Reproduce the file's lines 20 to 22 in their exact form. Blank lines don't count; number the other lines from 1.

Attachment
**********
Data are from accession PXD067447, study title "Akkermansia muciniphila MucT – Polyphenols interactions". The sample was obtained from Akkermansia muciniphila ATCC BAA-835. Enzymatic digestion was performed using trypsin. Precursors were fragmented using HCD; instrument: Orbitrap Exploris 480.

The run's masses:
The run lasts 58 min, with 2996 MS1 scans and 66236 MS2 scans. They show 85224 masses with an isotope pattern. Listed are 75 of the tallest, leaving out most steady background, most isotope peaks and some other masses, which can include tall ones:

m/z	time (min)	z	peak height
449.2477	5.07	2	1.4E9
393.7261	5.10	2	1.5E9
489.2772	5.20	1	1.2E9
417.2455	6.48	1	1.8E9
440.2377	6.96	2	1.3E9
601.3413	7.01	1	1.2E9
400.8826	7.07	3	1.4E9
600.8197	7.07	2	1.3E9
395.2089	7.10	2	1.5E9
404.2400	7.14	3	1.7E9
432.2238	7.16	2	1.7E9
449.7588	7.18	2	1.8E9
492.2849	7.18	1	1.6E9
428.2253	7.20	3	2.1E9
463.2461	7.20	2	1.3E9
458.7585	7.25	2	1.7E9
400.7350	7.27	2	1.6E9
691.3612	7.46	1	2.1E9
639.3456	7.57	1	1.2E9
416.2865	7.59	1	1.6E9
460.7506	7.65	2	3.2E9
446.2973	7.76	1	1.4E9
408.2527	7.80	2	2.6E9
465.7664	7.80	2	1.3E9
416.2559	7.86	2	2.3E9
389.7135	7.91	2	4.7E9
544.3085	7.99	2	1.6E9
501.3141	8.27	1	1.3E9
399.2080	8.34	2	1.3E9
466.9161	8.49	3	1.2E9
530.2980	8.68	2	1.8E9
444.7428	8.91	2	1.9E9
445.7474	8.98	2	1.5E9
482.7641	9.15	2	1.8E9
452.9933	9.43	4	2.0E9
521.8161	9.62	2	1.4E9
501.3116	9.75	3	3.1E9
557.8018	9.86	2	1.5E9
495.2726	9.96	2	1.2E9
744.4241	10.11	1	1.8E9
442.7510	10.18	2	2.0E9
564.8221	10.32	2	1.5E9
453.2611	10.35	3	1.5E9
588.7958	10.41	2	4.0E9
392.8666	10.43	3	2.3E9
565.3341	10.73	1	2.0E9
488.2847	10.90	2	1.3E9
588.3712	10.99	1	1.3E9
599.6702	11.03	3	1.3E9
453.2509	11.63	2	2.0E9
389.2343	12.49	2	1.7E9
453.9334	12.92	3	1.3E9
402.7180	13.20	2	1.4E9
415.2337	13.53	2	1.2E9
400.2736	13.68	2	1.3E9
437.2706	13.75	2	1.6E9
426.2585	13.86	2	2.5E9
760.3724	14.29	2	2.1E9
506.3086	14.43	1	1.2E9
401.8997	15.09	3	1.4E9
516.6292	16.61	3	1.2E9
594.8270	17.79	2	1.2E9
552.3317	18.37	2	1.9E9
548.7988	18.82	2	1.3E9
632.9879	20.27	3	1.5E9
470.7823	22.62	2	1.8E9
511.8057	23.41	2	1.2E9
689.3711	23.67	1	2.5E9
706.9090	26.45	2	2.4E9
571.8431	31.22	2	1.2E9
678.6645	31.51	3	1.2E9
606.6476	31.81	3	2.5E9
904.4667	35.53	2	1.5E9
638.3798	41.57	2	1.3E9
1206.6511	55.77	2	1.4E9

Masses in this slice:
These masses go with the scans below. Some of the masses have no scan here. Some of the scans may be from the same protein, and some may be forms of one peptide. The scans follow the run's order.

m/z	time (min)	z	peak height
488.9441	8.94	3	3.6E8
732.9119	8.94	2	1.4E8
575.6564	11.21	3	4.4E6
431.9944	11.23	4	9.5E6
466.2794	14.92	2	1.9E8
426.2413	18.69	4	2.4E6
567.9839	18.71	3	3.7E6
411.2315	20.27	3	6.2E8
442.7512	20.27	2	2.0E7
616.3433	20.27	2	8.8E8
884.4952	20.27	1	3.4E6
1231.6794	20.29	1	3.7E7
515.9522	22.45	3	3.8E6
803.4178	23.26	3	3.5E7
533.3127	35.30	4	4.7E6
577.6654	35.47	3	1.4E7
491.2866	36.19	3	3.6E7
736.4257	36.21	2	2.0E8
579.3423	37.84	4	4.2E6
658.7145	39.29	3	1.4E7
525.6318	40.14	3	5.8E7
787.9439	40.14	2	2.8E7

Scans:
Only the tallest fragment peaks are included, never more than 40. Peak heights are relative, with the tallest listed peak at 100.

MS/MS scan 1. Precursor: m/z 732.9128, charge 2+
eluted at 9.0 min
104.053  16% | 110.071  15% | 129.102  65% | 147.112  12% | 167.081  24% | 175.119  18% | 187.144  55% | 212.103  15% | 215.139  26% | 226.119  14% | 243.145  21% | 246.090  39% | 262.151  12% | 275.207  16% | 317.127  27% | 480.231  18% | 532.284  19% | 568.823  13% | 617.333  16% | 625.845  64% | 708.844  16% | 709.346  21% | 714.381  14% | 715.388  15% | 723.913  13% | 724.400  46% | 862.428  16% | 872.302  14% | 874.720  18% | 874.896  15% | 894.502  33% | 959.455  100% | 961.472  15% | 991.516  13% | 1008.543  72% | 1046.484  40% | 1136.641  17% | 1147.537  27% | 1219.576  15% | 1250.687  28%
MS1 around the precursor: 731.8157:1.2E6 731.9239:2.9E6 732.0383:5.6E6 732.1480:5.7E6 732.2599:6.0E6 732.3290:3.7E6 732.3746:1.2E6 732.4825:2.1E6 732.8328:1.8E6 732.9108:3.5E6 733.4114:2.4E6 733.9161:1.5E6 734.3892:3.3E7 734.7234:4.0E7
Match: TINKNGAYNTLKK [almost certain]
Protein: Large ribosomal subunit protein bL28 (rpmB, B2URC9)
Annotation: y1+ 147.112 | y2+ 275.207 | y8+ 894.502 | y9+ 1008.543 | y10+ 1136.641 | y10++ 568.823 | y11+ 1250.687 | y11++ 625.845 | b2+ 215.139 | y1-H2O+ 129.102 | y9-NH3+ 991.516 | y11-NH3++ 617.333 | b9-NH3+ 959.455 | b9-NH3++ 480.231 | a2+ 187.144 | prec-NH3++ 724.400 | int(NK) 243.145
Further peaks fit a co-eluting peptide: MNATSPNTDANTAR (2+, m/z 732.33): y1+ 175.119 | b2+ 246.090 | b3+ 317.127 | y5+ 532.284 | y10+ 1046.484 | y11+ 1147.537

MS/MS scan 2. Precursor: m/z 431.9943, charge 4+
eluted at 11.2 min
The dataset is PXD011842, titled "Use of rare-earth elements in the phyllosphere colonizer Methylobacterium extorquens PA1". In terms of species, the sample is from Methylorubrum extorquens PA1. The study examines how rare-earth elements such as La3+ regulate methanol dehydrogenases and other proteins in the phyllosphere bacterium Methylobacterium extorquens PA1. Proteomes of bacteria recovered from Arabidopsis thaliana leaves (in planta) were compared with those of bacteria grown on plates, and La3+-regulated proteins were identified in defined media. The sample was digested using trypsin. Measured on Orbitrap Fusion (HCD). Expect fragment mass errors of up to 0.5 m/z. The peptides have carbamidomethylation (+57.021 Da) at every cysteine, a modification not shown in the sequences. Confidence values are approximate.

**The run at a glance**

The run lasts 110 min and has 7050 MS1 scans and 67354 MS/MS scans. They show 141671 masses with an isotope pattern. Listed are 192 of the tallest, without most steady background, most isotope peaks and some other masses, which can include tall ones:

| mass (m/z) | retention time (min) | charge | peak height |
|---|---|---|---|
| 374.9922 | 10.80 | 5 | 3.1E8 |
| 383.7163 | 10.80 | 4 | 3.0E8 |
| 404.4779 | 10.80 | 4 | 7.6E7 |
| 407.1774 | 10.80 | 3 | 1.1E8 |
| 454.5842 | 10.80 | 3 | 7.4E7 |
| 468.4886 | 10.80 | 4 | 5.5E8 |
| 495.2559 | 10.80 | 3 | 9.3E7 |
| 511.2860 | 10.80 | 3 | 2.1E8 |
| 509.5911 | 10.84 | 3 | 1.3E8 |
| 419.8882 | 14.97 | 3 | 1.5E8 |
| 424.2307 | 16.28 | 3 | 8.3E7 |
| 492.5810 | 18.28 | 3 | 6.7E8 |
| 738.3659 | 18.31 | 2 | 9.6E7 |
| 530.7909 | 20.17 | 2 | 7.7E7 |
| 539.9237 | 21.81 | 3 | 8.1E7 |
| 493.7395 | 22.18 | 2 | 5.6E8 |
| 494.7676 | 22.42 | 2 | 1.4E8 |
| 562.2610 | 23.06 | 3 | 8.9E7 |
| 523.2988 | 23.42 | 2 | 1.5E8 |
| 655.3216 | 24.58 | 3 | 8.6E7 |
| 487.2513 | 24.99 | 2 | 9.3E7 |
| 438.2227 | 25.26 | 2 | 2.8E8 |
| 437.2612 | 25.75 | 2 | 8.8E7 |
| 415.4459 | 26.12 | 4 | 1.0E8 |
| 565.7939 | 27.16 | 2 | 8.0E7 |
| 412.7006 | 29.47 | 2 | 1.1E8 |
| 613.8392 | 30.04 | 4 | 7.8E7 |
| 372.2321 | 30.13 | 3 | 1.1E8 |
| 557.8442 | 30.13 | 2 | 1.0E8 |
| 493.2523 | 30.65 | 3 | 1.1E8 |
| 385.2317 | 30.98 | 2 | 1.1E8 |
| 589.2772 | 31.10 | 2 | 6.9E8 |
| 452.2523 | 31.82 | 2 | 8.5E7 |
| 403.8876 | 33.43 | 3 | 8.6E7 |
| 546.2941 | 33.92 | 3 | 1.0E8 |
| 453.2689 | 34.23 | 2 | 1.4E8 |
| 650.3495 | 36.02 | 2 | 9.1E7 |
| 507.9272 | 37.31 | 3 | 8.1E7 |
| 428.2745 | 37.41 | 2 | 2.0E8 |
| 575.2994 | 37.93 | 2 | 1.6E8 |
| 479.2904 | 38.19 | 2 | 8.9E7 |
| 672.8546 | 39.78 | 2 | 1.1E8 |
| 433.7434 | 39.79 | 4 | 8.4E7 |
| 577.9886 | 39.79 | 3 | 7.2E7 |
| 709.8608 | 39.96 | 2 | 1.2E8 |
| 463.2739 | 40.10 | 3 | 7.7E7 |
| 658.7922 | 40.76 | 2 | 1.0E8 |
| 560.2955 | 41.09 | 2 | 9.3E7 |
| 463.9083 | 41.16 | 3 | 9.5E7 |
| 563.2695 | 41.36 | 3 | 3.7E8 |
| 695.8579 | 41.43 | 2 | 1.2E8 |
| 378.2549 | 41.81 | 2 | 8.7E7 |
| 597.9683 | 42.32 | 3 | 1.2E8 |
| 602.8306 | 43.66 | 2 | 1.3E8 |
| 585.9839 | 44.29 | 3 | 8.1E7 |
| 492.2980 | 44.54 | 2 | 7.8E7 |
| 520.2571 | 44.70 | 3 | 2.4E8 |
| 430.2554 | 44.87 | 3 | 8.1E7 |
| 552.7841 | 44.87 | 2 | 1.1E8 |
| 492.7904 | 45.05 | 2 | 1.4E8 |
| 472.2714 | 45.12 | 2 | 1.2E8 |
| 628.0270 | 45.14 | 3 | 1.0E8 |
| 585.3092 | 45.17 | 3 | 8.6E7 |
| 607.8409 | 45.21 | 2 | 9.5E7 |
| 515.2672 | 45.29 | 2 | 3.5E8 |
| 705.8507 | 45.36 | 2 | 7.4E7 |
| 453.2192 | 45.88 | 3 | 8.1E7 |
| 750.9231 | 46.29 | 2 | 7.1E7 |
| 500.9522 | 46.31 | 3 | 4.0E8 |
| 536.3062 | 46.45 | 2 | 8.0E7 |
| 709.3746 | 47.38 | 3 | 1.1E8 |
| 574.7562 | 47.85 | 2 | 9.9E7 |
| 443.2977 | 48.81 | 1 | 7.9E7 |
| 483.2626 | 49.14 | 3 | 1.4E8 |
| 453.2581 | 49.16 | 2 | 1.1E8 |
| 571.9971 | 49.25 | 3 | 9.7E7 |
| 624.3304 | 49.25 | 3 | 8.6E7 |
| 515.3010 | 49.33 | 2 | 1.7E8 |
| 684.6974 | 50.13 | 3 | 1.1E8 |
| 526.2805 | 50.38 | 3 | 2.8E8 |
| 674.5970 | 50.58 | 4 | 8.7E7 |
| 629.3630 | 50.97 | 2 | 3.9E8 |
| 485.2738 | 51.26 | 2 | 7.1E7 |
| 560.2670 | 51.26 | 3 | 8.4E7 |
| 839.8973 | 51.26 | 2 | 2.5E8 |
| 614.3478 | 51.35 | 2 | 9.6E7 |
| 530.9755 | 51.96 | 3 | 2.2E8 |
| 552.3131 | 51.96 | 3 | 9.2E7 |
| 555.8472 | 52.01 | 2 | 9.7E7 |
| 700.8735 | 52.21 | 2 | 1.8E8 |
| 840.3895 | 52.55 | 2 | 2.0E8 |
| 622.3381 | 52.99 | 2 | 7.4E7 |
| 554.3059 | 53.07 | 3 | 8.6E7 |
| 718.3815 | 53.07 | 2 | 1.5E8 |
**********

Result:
458.7585	7.25	2	1.7E9
400.7350	7.27	2	1.6E9
691.3612	7.46	1	2.1E9